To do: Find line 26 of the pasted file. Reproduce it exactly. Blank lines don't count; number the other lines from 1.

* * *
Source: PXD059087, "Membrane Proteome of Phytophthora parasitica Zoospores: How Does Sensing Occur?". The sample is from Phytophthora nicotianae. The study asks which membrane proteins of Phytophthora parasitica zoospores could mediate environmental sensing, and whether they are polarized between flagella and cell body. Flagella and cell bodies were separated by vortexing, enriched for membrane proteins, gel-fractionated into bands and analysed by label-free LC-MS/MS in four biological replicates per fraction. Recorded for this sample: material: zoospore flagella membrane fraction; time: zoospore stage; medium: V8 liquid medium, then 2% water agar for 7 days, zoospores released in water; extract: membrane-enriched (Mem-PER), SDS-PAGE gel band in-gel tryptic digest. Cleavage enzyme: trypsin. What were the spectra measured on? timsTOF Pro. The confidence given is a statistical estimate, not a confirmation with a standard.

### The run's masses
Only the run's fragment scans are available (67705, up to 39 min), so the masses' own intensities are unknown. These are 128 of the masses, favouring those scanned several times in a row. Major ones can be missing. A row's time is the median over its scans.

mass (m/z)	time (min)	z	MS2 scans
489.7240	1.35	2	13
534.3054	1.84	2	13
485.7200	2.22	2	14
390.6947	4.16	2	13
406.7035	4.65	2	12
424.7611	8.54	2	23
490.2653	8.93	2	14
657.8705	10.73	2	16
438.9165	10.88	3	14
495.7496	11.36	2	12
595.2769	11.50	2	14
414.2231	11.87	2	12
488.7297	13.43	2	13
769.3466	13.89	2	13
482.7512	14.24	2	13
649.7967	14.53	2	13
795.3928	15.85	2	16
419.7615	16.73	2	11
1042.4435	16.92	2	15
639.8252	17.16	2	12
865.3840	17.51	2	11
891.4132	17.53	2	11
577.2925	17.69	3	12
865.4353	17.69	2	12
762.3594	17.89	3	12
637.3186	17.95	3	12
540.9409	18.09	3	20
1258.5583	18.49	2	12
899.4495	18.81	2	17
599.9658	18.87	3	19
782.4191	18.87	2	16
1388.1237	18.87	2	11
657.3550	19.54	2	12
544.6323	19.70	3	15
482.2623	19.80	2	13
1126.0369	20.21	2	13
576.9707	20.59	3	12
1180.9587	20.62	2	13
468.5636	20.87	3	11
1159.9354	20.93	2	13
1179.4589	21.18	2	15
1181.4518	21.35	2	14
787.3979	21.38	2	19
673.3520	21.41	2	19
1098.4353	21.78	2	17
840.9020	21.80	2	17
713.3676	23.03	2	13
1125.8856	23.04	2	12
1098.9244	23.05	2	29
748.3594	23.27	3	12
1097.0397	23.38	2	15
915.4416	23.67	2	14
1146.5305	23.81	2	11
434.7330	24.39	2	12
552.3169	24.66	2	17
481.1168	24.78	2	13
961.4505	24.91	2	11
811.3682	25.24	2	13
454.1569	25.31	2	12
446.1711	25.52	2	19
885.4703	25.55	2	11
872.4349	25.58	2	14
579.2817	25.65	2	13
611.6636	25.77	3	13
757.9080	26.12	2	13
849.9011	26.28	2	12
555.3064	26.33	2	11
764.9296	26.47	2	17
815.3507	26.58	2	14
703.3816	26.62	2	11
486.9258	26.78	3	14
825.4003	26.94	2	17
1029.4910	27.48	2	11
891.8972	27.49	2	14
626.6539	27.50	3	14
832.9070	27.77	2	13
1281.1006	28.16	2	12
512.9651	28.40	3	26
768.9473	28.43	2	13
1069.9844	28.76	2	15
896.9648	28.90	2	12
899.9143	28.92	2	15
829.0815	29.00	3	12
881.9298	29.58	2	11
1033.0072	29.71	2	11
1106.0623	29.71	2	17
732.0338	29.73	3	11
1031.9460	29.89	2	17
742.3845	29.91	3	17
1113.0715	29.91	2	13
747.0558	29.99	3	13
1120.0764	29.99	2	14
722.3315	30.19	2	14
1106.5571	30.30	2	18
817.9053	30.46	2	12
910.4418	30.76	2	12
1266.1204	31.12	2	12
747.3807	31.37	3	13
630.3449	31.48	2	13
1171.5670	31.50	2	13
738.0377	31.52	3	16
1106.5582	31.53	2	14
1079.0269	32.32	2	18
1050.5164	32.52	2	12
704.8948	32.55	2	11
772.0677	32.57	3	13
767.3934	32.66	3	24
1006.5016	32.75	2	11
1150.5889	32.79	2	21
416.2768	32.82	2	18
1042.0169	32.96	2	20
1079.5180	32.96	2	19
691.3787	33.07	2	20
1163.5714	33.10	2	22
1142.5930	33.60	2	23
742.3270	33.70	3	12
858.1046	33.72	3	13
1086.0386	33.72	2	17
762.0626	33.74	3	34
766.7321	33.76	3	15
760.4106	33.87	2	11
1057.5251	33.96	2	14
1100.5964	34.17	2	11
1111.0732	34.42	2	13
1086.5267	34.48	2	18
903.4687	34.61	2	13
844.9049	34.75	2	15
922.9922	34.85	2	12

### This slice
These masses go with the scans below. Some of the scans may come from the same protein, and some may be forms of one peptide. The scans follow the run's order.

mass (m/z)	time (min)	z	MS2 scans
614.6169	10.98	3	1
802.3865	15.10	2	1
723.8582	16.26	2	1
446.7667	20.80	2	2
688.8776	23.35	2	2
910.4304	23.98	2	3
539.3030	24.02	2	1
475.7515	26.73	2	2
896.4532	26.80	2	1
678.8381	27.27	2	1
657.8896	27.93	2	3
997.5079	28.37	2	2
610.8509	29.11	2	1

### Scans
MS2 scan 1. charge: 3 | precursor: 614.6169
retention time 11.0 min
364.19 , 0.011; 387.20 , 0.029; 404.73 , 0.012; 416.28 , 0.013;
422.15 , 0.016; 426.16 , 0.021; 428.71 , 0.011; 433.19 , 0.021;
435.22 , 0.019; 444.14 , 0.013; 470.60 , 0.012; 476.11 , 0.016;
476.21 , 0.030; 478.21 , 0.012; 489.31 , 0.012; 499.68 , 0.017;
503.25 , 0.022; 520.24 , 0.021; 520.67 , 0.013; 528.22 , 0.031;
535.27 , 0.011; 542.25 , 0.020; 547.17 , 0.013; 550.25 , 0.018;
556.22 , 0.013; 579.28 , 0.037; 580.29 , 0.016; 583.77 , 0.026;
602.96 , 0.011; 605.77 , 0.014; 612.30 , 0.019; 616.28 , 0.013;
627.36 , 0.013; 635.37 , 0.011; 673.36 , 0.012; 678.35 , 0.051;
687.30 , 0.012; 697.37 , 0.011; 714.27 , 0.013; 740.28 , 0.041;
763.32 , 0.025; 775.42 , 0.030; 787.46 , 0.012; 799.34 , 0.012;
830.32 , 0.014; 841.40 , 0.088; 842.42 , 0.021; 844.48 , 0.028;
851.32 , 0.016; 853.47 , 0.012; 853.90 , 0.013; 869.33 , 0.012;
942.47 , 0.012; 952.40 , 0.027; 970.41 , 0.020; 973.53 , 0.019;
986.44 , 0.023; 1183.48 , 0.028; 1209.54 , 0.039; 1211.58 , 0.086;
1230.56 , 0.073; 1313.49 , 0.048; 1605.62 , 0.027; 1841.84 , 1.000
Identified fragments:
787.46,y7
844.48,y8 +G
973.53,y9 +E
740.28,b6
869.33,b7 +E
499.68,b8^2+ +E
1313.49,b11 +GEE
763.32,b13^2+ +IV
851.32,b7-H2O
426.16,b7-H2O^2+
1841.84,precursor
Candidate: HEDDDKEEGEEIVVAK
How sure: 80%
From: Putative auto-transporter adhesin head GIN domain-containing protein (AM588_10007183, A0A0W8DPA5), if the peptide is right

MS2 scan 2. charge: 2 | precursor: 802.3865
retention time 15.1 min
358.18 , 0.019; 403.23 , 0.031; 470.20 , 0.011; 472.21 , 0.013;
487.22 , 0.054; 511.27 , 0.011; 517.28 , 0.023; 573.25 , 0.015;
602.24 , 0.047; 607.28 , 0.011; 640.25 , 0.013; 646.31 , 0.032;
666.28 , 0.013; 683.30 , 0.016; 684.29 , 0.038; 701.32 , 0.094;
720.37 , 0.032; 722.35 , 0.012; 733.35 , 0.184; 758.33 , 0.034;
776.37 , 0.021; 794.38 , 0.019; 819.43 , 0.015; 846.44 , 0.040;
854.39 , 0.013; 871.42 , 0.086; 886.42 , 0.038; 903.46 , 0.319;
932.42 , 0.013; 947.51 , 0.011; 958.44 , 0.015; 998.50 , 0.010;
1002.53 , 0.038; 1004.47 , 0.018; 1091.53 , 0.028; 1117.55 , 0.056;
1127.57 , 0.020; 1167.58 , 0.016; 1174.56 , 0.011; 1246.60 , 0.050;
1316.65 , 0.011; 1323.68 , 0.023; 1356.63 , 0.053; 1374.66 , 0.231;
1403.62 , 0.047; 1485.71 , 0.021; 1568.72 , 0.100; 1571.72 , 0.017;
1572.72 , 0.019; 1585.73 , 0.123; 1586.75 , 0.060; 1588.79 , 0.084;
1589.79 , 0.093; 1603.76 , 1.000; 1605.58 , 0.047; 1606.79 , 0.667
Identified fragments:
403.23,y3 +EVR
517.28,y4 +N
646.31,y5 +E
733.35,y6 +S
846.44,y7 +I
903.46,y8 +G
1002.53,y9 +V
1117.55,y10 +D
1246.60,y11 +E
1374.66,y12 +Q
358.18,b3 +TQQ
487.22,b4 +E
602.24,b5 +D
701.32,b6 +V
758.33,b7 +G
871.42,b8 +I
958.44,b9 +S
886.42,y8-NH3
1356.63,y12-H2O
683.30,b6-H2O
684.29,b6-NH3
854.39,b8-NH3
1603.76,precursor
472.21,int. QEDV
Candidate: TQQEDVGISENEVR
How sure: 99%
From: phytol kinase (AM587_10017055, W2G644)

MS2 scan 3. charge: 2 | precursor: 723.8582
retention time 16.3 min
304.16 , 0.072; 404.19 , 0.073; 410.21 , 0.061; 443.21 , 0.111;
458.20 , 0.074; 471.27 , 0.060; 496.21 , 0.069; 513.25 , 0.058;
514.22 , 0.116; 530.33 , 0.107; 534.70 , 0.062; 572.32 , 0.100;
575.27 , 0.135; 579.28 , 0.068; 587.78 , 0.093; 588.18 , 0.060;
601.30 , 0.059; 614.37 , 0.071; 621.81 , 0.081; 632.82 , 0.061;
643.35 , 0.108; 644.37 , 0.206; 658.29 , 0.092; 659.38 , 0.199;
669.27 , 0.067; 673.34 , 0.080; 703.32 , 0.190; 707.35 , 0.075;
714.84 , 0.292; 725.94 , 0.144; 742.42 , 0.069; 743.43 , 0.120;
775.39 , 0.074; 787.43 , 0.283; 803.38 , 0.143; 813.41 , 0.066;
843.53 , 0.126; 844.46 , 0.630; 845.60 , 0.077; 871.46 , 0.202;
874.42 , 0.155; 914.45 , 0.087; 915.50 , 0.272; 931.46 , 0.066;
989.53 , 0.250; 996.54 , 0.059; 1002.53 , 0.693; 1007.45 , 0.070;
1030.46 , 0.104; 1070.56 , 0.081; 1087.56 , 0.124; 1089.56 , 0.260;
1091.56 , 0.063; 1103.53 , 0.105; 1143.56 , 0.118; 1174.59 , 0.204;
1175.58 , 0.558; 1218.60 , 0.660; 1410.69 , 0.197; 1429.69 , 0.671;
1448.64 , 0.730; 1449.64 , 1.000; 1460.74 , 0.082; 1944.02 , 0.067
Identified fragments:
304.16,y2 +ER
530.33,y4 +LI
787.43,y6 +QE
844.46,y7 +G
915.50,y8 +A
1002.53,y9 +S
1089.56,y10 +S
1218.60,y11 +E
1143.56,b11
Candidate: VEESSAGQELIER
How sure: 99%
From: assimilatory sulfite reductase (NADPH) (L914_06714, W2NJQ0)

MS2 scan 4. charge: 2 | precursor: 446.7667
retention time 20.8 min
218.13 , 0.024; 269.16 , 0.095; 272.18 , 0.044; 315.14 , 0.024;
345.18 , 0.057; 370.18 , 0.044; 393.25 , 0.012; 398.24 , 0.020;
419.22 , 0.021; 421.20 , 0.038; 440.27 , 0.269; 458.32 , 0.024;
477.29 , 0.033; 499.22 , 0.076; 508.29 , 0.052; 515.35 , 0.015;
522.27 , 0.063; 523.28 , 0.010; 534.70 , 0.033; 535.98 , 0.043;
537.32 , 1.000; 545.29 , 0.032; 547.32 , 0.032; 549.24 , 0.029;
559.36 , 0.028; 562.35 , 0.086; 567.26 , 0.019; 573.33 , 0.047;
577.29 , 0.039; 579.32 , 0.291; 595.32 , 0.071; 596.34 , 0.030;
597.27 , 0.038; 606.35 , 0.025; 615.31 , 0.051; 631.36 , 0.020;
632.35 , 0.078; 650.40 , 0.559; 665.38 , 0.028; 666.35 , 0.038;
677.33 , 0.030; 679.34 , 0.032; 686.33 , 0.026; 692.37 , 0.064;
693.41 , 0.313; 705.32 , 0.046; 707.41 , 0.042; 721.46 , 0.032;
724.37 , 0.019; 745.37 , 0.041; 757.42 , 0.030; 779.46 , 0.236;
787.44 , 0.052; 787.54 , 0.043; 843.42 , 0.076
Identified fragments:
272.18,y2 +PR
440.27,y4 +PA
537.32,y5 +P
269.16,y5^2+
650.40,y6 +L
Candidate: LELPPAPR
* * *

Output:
891.4132	17.53	2	11